2. Identify and evaluate how theory influences policy and practice.
  3. Outline the nature of, and evaluate the rationale for, criminal behaviours that are not underpinned by explanations relating to social inequality;
  4. Critically discuss the concept of the social construction of guilt or innocence.
  5. Critically evaluate criminological research and ethical issues that govern how it is carried out.

What you will study

Block 1: Criminologies of the left and right – consider ways in which political ideologies impact on policy

Block 2: Gender, crime and justice – explore ways in which gender impacts on crime, the criminal justice system and the study of criminology

Block 3: Serial killers – investigate the motivations and characteristics of serial killers and their depiction in the media.

Block 4: Crimes of the rich and famous – explore the white collar and corporate crime, political crime and the crimes of the rich and famous.

Block 5: The social construction of guilt and innocence

Block 6: Researching crime – investigate methodologies and ethical considerations relevant to criminological research.

This module seeks to provide students with a detailed knowledge of the work and operations of key agencies that operate within the criminal justice system. These include the police, prison and probation services and the youth justice system and the module aims to discuss some of the key issues that relate to their development and the role they perform. The module also discusses issues that relate to the workings of criminal justice agencies, focusing on diversity issues (race, gender and social class). Additionally, it addresses the role now performed by volunteers in criminal justice and the theory and motivations that explain this development.


On successful completion of this module, a student will be able to:

  1. Discuss and critically evaluate the development of and role performed by key agencies that operate in the criminal justice system of England and Wales;
  2. Analyse the manner in which key criminal justice agencies have implemented diversity considerations with regard to their internal operations and external relationships;
  3. Evaluate the strengths and weaknesses of non-custodial sentences as a response to crime
  4. Evaluate the theory and practice of volunteering in contemporary criminal justice work ate criminological research and ethical issues that govern how it is carried out.

What you will study

  • Block 1: Policing and society – investigate the powers of the police and methods applied to the policing of local communities.
  • Block 2: Prisons and prisons policy – consider the ways in which imprisonment is used as a response to crime in the context of social policy
  • Block 3: Youth offending and youth justice – find out how children and young people who commit crimes are responded to.
  • Block 4: Diversity issues in criminal justice – explore how race, gender and social class impact on criminal justice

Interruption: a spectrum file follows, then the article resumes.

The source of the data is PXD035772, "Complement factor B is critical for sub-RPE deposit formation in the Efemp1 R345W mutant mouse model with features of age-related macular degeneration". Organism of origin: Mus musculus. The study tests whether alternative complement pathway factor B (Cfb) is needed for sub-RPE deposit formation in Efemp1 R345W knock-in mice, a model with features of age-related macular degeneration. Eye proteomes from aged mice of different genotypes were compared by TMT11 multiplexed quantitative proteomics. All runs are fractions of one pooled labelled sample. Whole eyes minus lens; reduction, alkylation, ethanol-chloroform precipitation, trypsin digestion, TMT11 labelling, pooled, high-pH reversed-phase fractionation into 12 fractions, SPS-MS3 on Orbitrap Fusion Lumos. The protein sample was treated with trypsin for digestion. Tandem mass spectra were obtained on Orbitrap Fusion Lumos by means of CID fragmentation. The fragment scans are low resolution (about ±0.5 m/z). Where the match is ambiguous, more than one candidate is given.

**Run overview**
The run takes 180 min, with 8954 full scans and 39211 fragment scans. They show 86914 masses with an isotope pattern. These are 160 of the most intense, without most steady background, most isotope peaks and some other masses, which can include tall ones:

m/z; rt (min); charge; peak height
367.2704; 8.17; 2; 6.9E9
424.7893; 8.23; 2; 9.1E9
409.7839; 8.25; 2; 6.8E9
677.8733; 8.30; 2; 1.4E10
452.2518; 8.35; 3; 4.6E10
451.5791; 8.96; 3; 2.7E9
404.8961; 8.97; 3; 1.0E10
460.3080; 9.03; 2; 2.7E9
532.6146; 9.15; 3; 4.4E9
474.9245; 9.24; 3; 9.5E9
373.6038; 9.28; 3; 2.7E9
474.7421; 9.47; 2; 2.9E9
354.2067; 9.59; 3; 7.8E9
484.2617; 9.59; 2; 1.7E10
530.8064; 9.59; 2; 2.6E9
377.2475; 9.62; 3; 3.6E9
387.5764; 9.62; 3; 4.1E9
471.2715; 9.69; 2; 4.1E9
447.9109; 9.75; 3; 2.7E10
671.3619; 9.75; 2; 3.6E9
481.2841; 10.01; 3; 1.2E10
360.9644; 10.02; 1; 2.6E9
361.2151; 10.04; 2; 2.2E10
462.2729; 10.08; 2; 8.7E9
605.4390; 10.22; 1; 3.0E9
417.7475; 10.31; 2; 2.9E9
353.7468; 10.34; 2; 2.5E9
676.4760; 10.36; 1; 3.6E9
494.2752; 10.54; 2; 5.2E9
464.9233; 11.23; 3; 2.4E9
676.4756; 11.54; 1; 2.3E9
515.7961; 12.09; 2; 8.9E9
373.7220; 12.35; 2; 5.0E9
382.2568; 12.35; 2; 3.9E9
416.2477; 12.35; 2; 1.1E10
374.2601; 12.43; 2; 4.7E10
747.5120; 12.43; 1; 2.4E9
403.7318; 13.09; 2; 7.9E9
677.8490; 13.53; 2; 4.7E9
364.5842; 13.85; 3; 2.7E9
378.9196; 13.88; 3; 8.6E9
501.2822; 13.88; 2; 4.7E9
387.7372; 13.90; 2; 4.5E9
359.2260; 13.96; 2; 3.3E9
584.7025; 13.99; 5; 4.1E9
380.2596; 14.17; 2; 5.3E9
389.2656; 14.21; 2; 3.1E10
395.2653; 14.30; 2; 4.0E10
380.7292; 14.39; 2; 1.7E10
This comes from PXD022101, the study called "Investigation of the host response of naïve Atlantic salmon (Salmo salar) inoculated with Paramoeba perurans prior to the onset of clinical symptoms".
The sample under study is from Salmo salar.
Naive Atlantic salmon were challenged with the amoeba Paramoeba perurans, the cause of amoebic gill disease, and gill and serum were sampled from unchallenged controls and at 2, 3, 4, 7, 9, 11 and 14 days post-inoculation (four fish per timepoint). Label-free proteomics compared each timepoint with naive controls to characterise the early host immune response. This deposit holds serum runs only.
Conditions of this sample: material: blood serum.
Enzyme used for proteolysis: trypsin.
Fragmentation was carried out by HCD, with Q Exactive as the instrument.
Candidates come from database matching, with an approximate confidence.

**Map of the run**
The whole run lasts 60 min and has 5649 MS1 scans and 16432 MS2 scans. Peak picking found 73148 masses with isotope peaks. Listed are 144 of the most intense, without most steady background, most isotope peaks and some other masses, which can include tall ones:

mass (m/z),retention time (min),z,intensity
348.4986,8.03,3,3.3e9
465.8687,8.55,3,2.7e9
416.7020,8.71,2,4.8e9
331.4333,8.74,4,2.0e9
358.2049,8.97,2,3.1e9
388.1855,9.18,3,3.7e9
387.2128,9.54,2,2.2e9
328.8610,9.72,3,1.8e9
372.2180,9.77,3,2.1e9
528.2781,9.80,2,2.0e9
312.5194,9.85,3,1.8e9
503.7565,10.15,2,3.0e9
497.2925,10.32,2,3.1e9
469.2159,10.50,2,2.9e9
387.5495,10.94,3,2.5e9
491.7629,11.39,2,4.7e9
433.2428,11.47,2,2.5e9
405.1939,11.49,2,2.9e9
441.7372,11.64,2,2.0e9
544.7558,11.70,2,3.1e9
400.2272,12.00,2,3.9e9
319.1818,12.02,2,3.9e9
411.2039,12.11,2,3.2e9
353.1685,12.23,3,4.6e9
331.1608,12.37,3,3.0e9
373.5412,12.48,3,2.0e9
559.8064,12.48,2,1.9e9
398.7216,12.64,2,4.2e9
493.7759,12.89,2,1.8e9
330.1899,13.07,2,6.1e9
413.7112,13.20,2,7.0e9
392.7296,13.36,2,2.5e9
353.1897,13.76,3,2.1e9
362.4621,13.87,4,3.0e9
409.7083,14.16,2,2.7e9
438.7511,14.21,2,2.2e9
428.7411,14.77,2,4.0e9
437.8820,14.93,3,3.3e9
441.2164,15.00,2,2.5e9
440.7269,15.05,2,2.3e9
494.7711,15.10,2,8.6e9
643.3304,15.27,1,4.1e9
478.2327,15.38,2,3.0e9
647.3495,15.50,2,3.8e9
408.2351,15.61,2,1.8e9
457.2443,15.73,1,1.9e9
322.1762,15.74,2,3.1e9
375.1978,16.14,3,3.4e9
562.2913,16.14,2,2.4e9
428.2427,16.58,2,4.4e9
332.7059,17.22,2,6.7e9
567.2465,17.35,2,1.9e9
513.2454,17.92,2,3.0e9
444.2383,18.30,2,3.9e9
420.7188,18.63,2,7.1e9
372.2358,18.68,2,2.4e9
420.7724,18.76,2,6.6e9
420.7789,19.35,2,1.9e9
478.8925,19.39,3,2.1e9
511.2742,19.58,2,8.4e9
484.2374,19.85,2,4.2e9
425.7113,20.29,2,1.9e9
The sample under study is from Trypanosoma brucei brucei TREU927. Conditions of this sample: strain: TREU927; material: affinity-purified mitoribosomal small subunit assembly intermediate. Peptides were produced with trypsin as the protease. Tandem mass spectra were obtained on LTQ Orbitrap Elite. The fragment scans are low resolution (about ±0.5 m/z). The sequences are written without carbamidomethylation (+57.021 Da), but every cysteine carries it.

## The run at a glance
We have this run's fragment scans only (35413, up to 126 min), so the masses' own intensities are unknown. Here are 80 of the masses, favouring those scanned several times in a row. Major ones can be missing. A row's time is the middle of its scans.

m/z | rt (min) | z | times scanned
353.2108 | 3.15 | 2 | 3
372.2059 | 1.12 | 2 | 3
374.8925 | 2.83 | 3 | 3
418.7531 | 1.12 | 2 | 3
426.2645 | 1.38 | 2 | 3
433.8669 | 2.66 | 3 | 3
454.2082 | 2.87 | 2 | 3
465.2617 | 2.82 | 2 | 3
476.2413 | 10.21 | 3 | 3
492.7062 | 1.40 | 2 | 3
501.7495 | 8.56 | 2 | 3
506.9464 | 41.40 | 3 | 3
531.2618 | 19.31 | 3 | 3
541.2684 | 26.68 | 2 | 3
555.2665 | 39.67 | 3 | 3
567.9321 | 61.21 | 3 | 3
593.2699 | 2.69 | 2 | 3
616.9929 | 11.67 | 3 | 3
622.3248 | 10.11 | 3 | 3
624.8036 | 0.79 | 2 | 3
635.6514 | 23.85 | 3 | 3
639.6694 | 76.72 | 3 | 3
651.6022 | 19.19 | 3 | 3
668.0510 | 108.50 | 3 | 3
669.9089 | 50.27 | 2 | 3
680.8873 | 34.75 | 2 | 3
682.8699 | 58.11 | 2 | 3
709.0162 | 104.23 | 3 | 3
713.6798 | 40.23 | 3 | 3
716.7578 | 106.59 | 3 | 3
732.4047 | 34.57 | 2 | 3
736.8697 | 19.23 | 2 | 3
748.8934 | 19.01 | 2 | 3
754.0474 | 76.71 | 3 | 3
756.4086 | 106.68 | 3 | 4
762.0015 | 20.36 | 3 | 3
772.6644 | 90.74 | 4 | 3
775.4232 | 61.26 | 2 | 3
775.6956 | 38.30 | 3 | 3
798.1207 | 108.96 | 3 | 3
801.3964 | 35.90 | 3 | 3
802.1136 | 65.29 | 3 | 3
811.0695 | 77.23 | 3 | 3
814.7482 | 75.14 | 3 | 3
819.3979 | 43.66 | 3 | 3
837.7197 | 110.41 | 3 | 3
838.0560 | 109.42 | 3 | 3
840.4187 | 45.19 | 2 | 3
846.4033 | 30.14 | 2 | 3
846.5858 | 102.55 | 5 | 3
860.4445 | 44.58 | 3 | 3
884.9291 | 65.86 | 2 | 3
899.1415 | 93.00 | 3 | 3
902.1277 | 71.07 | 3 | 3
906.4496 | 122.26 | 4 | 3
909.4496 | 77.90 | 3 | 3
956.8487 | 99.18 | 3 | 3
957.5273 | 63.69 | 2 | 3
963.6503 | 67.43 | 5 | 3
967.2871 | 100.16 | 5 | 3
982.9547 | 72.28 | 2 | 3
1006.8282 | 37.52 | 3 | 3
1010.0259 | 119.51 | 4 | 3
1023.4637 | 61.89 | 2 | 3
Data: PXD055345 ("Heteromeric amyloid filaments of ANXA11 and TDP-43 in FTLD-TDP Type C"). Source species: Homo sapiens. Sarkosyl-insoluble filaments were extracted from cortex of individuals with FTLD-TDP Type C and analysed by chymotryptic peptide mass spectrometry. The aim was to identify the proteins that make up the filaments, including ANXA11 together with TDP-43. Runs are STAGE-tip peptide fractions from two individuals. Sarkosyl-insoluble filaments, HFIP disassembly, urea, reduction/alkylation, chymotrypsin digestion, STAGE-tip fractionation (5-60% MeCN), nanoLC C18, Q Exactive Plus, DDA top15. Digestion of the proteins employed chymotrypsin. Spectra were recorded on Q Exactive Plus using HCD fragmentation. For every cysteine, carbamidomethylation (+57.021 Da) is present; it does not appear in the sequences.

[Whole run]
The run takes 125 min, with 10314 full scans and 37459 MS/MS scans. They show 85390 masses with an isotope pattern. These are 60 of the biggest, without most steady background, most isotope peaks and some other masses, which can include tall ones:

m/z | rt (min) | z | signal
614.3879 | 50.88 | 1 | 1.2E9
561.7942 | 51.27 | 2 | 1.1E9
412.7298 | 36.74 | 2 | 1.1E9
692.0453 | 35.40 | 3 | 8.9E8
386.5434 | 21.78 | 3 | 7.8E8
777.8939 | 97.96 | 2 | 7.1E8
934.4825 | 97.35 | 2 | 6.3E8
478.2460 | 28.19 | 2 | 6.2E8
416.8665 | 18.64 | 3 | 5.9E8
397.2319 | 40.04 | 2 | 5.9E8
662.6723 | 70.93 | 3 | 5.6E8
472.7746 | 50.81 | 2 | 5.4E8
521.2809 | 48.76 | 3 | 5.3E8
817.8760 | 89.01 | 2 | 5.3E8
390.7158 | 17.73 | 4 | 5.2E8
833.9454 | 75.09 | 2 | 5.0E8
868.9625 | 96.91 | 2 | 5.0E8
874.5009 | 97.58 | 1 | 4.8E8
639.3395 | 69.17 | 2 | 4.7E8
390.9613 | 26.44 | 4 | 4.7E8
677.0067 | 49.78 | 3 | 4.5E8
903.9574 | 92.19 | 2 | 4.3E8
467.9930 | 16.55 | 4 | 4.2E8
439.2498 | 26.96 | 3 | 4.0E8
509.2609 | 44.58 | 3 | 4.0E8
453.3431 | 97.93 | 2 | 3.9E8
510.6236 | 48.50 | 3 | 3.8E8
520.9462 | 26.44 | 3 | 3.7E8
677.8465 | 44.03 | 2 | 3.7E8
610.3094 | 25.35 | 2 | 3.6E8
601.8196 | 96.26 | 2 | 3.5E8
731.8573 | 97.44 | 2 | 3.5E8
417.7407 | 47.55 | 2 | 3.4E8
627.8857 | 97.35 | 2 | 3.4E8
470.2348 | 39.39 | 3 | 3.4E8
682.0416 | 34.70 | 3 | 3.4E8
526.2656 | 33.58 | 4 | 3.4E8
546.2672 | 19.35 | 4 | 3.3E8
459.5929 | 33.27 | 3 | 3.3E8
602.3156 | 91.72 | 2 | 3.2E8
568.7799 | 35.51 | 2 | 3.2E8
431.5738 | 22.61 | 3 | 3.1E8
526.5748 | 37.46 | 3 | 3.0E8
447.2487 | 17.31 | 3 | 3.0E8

• Block 5: Non-custodial responses to crime – investigate some community based approaches to crime, including the development of probation work.
  • Block 6: Volunteering in criminal justice – theory and practice – consider the role and use of volunteers in the criminal justice system.

This module explores the current state of theory, practice and evidence relating to working effectively with children and young people in the youth justice system. It’s focus is on effective practice across a number of important domains, including engaging with young people, assessment and planning interventions and custody and resettlement.  There is an opportunity to explore the key criminological theories in the context of offending by children and young people and to develop an understanding of desistance from offending and how to promote it.  As well as achieving the 60 credits towards your degree, you will also get Skills for Justice Awards accreditation in the form of the Youth Justice Effective Practice Certificate which is endorsed by the YJB and recognised by employers in the sector.


On successful completion of this module, a student will be able to:

  1. Evaluate theoretical approaches to youth crime.
  2. Critically evaluate effective practice and evidence-based approaches to youth justice practice.
  3. Identify and analyse a range of strategies for engaging with and building relationships with individual young people, parents/carers and with groups.
  4. Evaluate assessment and planning intervention practice in the context of youth justice.
  5. Evaluate approaches to transition planning in the context of resettlement.
  6. Evaluate theories of desistance and their application to work with young people who offend.

What you will study

Block 1: Why young people offend – evaluate the key criminological theories in the context of explaining why children offend and how their behaviour is responded to.

Block 2: Working effectively – find out about ‘what works’ in youth justice and approaches to measuring the effectiveness of work done with young people in the youth justice system

Block 3: Assess, plan, intervene – explore the cycle of assessment, planning, intervention and review at the heart of youth justice practice

Block 4: Engagement and participation – consider a range of strategies for gaining and sustaining the engagement and positive participation of children and young people in interventions.